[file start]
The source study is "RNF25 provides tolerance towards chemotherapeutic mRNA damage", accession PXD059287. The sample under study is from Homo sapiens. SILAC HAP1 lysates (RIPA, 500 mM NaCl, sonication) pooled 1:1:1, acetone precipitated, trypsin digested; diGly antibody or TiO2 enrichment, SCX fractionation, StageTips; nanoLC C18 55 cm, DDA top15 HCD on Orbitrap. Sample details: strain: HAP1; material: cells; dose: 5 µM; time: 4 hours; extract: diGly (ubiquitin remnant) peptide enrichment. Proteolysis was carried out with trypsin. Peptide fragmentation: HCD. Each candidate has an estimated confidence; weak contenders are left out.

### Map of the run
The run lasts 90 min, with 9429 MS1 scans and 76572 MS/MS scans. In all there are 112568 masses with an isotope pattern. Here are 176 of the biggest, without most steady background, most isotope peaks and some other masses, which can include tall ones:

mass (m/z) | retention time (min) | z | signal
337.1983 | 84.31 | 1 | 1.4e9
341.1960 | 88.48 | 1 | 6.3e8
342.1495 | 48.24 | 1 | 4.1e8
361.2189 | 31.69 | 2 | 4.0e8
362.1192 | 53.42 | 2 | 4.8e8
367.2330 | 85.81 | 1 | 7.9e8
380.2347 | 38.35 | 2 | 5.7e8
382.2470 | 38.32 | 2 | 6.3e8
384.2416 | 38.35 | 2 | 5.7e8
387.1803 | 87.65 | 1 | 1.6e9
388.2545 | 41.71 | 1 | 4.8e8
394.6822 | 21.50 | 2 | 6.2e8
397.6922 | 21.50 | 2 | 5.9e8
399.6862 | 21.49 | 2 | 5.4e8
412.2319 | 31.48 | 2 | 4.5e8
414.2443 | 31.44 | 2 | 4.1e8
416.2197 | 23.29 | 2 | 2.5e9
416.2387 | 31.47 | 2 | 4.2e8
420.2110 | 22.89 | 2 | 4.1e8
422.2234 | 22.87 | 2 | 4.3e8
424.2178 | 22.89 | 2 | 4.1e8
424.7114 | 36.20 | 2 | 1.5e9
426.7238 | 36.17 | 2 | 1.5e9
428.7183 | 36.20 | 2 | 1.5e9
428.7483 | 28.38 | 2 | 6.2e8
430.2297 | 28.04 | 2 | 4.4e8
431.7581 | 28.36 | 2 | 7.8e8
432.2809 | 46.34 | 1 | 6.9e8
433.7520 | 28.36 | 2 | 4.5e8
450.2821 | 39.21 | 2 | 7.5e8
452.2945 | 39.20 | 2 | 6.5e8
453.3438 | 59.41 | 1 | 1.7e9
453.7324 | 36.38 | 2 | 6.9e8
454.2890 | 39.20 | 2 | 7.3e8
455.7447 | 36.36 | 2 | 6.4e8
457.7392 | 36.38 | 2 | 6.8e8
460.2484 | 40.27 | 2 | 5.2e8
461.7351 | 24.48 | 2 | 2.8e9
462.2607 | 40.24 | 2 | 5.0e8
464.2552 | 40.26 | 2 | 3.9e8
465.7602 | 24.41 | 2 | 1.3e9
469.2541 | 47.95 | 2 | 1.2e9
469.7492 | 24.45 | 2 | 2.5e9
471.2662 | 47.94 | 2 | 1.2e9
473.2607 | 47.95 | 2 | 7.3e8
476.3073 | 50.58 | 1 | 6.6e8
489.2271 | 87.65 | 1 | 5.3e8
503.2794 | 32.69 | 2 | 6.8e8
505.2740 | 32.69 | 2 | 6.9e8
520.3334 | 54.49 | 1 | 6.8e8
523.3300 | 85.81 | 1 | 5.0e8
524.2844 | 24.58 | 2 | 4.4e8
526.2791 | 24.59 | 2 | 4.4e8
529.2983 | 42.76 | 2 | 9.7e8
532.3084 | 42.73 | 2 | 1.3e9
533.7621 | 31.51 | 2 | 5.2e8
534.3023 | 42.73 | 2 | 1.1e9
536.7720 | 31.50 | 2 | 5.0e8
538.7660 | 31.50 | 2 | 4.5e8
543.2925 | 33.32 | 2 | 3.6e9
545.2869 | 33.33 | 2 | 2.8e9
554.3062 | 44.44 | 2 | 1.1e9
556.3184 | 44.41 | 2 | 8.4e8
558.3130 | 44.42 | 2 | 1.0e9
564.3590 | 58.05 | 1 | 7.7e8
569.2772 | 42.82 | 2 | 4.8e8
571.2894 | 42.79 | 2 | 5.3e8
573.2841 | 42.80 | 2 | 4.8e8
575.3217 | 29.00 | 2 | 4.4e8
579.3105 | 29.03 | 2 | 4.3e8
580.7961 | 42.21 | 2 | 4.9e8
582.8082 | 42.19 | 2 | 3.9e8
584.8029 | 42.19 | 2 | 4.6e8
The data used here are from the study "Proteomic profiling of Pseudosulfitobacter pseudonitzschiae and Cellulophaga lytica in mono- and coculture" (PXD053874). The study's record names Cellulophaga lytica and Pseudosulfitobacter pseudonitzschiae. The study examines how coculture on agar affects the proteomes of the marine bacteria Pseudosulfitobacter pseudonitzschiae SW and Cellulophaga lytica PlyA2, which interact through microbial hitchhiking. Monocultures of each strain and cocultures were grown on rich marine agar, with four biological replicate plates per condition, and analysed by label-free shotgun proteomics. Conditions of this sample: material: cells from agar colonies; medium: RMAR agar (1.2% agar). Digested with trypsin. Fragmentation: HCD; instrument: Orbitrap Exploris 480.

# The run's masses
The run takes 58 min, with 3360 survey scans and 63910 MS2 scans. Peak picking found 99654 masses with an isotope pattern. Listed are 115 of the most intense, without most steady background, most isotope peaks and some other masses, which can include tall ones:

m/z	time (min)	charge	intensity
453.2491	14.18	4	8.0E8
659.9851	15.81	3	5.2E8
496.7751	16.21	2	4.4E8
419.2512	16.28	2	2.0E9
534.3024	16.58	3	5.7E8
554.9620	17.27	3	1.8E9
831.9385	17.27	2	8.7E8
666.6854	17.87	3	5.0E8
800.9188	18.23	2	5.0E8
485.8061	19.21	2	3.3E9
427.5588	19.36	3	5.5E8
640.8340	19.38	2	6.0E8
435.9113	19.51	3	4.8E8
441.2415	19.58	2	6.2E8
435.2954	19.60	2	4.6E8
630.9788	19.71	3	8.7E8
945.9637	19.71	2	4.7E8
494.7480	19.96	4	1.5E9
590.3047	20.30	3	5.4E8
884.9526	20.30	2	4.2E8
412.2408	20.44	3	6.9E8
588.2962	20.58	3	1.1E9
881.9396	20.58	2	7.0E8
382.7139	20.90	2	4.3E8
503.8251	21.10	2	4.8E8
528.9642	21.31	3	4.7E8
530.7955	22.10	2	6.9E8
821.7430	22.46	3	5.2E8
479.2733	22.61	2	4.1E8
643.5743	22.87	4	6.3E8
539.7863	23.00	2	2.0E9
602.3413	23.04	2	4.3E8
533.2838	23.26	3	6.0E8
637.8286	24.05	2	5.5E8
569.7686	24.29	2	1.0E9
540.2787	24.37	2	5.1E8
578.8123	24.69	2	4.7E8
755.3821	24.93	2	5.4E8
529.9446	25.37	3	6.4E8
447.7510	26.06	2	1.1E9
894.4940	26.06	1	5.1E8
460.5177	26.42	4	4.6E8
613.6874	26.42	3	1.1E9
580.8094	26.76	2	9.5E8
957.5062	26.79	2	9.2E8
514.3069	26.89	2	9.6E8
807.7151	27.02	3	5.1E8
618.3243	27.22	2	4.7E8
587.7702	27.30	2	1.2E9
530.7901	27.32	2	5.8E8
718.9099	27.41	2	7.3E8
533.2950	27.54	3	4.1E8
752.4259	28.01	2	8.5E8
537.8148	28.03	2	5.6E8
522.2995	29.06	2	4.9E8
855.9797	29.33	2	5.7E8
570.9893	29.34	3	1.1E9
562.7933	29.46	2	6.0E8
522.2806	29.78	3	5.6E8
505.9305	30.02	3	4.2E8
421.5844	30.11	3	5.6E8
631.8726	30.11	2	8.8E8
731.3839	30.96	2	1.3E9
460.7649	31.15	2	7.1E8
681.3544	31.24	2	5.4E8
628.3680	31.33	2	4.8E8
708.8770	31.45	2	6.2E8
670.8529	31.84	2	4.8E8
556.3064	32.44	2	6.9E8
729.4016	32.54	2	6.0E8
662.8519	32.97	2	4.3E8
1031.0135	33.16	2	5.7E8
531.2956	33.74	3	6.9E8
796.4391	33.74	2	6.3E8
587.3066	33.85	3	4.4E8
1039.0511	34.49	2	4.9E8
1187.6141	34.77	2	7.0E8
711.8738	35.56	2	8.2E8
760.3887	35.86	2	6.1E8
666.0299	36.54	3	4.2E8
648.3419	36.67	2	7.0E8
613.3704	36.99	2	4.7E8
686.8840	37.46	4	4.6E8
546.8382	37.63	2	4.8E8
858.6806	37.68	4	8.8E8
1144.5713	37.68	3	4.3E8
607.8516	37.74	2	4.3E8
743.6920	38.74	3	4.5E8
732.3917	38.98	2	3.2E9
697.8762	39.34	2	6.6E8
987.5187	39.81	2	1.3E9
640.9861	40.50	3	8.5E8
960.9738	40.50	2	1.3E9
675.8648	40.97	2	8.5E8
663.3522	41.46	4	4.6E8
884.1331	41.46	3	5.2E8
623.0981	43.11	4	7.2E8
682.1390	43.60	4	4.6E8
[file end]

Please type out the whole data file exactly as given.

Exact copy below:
The source study is "RNF25 provides tolerance towards chemotherapeutic mRNA damage", accession PXD059287. The sample under study is from Homo sapiens. SILAC HAP1 lysates (RIPA, 500 mM NaCl, sonication) pooled 1:1:1, acetone precipitated, trypsin digested; diGly antibody or TiO2 enrichment, SCX fractionation, StageTips; nanoLC C18 55 cm, DDA top15 HCD on Orbitrap. Sample details: strain: HAP1; material: cells; dose: 5 µM; time: 4 hours; extract: diGly (ubiquitin remnant) peptide enrichment. Proteolysis was carried out with trypsin. Peptide fragmentation: HCD. Each candidate has an estimated confidence; weak contenders are left out.

### Map of the run
The run lasts 90 min, with 9429 MS1 scans and 76572 MS/MS scans. In all there are 112568 masses with an isotope pattern. Here are 176 of the biggest, without most steady background, most isotope peaks and some other masses, which can include tall ones:

mass (m/z) | retention time (min) | z | signal
337.1983 | 84.31 | 1 | 1.4e9
341.1960 | 88.48 | 1 | 6.3e8
342.1495 | 48.24 | 1 | 4.1e8
361.2189 | 31.69 | 2 | 4.0e8
362.1192 | 53.42 | 2 | 4.8e8
367.2330 | 85.81 | 1 | 7.9e8
380.2347 | 38.35 | 2 | 5.7e8
382.2470 | 38.32 | 2 | 6.3e8
384.2416 | 38.35 | 2 | 5.7e8
387.1803 | 87.65 | 1 | 1.6e9
388.2545 | 41.71 | 1 | 4.8e8
394.6822 | 21.50 | 2 | 6.2e8
397.6922 | 21.50 | 2 | 5.9e8
399.6862 | 21.49 | 2 | 5.4e8
412.2319 | 31.48 | 2 | 4.5e8
414.2443 | 31.44 | 2 | 4.1e8
416.2197 | 23.29 | 2 | 2.5e9
416.2387 | 31.47 | 2 | 4.2e8
420.2110 | 22.89 | 2 | 4.1e8
422.2234 | 22.87 | 2 | 4.3e8
424.2178 | 22.89 | 2 | 4.1e8
424.7114 | 36.20 | 2 | 1.5e9
426.7238 | 36.17 | 2 | 1.5e9
428.7183 | 36.20 | 2 | 1.5e9
428.7483 | 28.38 | 2 | 6.2e8
430.2297 | 28.04 | 2 | 4.4e8
431.7581 | 28.36 | 2 | 7.8e8
432.2809 | 46.34 | 1 | 6.9e8
433.7520 | 28.36 | 2 | 4.5e8
450.2821 | 39.21 | 2 | 7.5e8
452.2945 | 39.20 | 2 | 6.5e8
453.3438 | 59.41 | 1 | 1.7e9
453.7324 | 36.38 | 2 | 6.9e8
454.2890 | 39.20 | 2 | 7.3e8
455.7447 | 36.36 | 2 | 6.4e8
457.7392 | 36.38 | 2 | 6.8e8
460.2484 | 40.27 | 2 | 5.2e8
461.7351 | 24.48 | 2 | 2.8e9
462.2607 | 40.24 | 2 | 5.0e8
464.2552 | 40.26 | 2 | 3.9e8
465.7602 | 24.41 | 2 | 1.3e9
469.2541 | 47.95 | 2 | 1.2e9
469.7492 | 24.45 | 2 | 2.5e9
471.2662 | 47.94 | 2 | 1.2e9
473.2607 | 47.95 | 2 | 7.3e8
476.3073 | 50.58 | 1 | 6.6e8
489.2271 | 87.65 | 1 | 5.3e8
503.2794 | 32.69 | 2 | 6.8e8
505.2740 | 32.69 | 2 | 6.9e8
520.3334 | 54.49 | 1 | 6.8e8
523.3300 | 85.81 | 1 | 5.0e8
524.2844 | 24.58 | 2 | 4.4e8
526.2791 | 24.59 | 2 | 4.4e8
529.2983 | 42.76 | 2 | 9.7e8
532.3084 | 42.73 | 2 | 1.3e9
533.7621 | 31.51 | 2 | 5.2e8
534.3023 | 42.73 | 2 | 1.1e9
536.7720 | 31.50 | 2 | 5.0e8
538.7660 | 31.50 | 2 | 4.5e8
543.2925 | 33.32 | 2 | 3.6e9
545.2869 | 33.33 | 2 | 2.8e9
554.3062 | 44.44 | 2 | 1.1e9
556.3184 | 44.41 | 2 | 8.4e8
558.3130 | 44.42 | 2 | 1.0e9
564.3590 | 58.05 | 1 | 7.7e8
569.2772 | 42.82 | 2 | 4.8e8
571.2894 | 42.79 | 2 | 5.3e8
573.2841 | 42.80 | 2 | 4.8e8
575.3217 | 29.00 | 2 | 4.4e8
579.3105 | 29.03 | 2 | 4.3e8
580.7961 | 42.21 | 2 | 4.9e8
582.8082 | 42.19 | 2 | 3.9e8
584.8029 | 42.19 | 2 | 4.6e8
The data used here are from the study "Proteomic profiling of Pseudosulfitobacter pseudonitzschiae and Cellulophaga lytica in mono- and coculture" (PXD053874). The study's record names Cellulophaga lytica and Pseudosulfitobacter pseudonitzschiae. The study examines how coculture on agar affects the proteomes of the marine bacteria Pseudosulfitobacter pseudonitzschiae SW and Cellulophaga lytica PlyA2, which interact through microbial hitchhiking. Monocultures of each strain and cocultures were grown on rich marine agar, with four biological replicate plates per condition, and analysed by label-free shotgun proteomics. Conditions of this sample: material: cells from agar colonies; medium: RMAR agar (1.2% agar). Digested with trypsin. Fragmentation: HCD; instrument: Orbitrap Exploris 480.

# The run's masses
The run takes 58 min, with 3360 survey scans and 63910 MS2 scans. Peak picking found 99654 masses with an isotope pattern. Listed are 115 of the most intense, without most steady background, most isotope peaks and some other masses, which can include tall ones:

m/z	time (min)	charge	intensity
453.2491	14.18	4	8.0E8
659.9851	15.81	3	5.2E8
496.7751	16.21	2	4.4E8
419.2512	16.28	2	2.0E9
534.3024	16.58	3	5.7E8
554.9620	17.27	3	1.8E9
831.9385	17.27	2	8.7E8
666.6854	17.87	3	5.0E8
800.9188	18.23	2	5.0E8
485.8061	19.21	2	3.3E9
427.5588	19.36	3	5.5E8
640.8340	19.38	2	6.0E8
435.9113	19.51	3	4.8E8
441.2415	19.58	2	6.2E8
435.2954	19.60	2	4.6E8
630.9788	19.71	3	8.7E8
945.9637	19.71	2	4.7E8
494.7480	19.96	4	1.5E9
590.3047	20.30	3	5.4E8
884.9526	20.30	2	4.2E8
412.2408	20.44	3	6.9E8
588.2962	20.58	3	1.1E9
881.9396	20.58	2	7.0E8
382.7139	20.90	2	4.3E8
503.8251	21.10	2	4.8E8
528.9642	21.31	3	4.7E8
530.7955	22.10	2	6.9E8
821.7430	22.46	3	5.2E8
479.2733	22.61	2	4.1E8
643.5743	22.87	4	6.3E8
539.7863	23.00	2	2.0E9
602.3413	23.04	2	4.3E8
533.2838	23.26	3	6.0E8
637.8286	24.05	2	5.5E8
569.7686	24.29	2	1.0E9
540.2787	24.37	2	5.1E8
578.8123	24.69	2	4.7E8
755.3821	24.93	2	5.4E8
529.9446	25.37	3	6.4E8
447.7510	26.06	2	1.1E9
894.4940	26.06	1	5.1E8
460.5177	26.42	4	4.6E8
613.6874	26.42	3	1.1E9
580.8094	26.76	2	9.5E8
957.5062	26.79	2	9.2E8
514.3069	26.89	2	9.6E8
807.7151	27.02	3	5.1E8
618.3243	27.22	2	4.7E8
587.7702	27.30	2	1.2E9
530.7901	27.32	2	5.8E8
718.9099	27.41	2	7.3E8
533.2950	27.54	3	4.1E8
752.4259	28.01	2	8.5E8
537.8148	28.03	2	5.6E8
522.2995	29.06	2	4.9E8
855.9797	29.33	2	5.7E8
570.9893	29.34	3	1.1E9
562.7933	29.46	2	6.0E8
522.2806	29.78	3	5.6E8
505.9305	30.02	3	4.2E8
421.5844	30.11	3	5.6E8
631.8726	30.11	2	8.8E8
731.3839	30.96	2	1.3E9
460.7649	31.15	2	7.1E8
681.3544	31.24	2	5.4E8
628.3680	31.33	2	4.8E8
708.8770	31.45	2	6.2E8
670.8529	31.84	2	4.8E8
556.3064	32.44	2	6.9E8
729.4016	32.54	2	6.0E8
662.8519	32.97	2	4.3E8
1031.0135	33.16	2	5.7E8
531.2956	33.74	3	6.9E8
796.4391	33.74	2	6.3E8
587.3066	33.85	3	4.4E8
1039.0511	34.49	2	4.9E8
1187.6141	34.77	2	7.0E8
711.8738	35.56	2	8.2E8
760.3887	35.86	2	6.1E8
666.0299	36.54	3	4.2E8
648.3419	36.67	2	7.0E8
613.3704	36.99	2	4.7E8
686.8840	37.46	4	4.6E8
546.8382	37.63	2	4.8E8
858.6806	37.68	4	8.8E8
1144.5713	37.68	3	4.3E8
607.8516	37.74	2	4.3E8
743.6920	38.74	3	4.5E8
732.3917	38.98	2	3.2E9
697.8762	39.34	2	6.6E8
987.5187	39.81	2	1.3E9
640.9861	40.50	3	8.5E8
960.9738	40.50	2	1.3E9
675.8648	40.97	2	8.5E8
663.3522	41.46	4	4.6E8
884.1331	41.46	3	5.2E8
623.0981	43.11	4	7.2E8
682.1390	43.60	4	4.6E8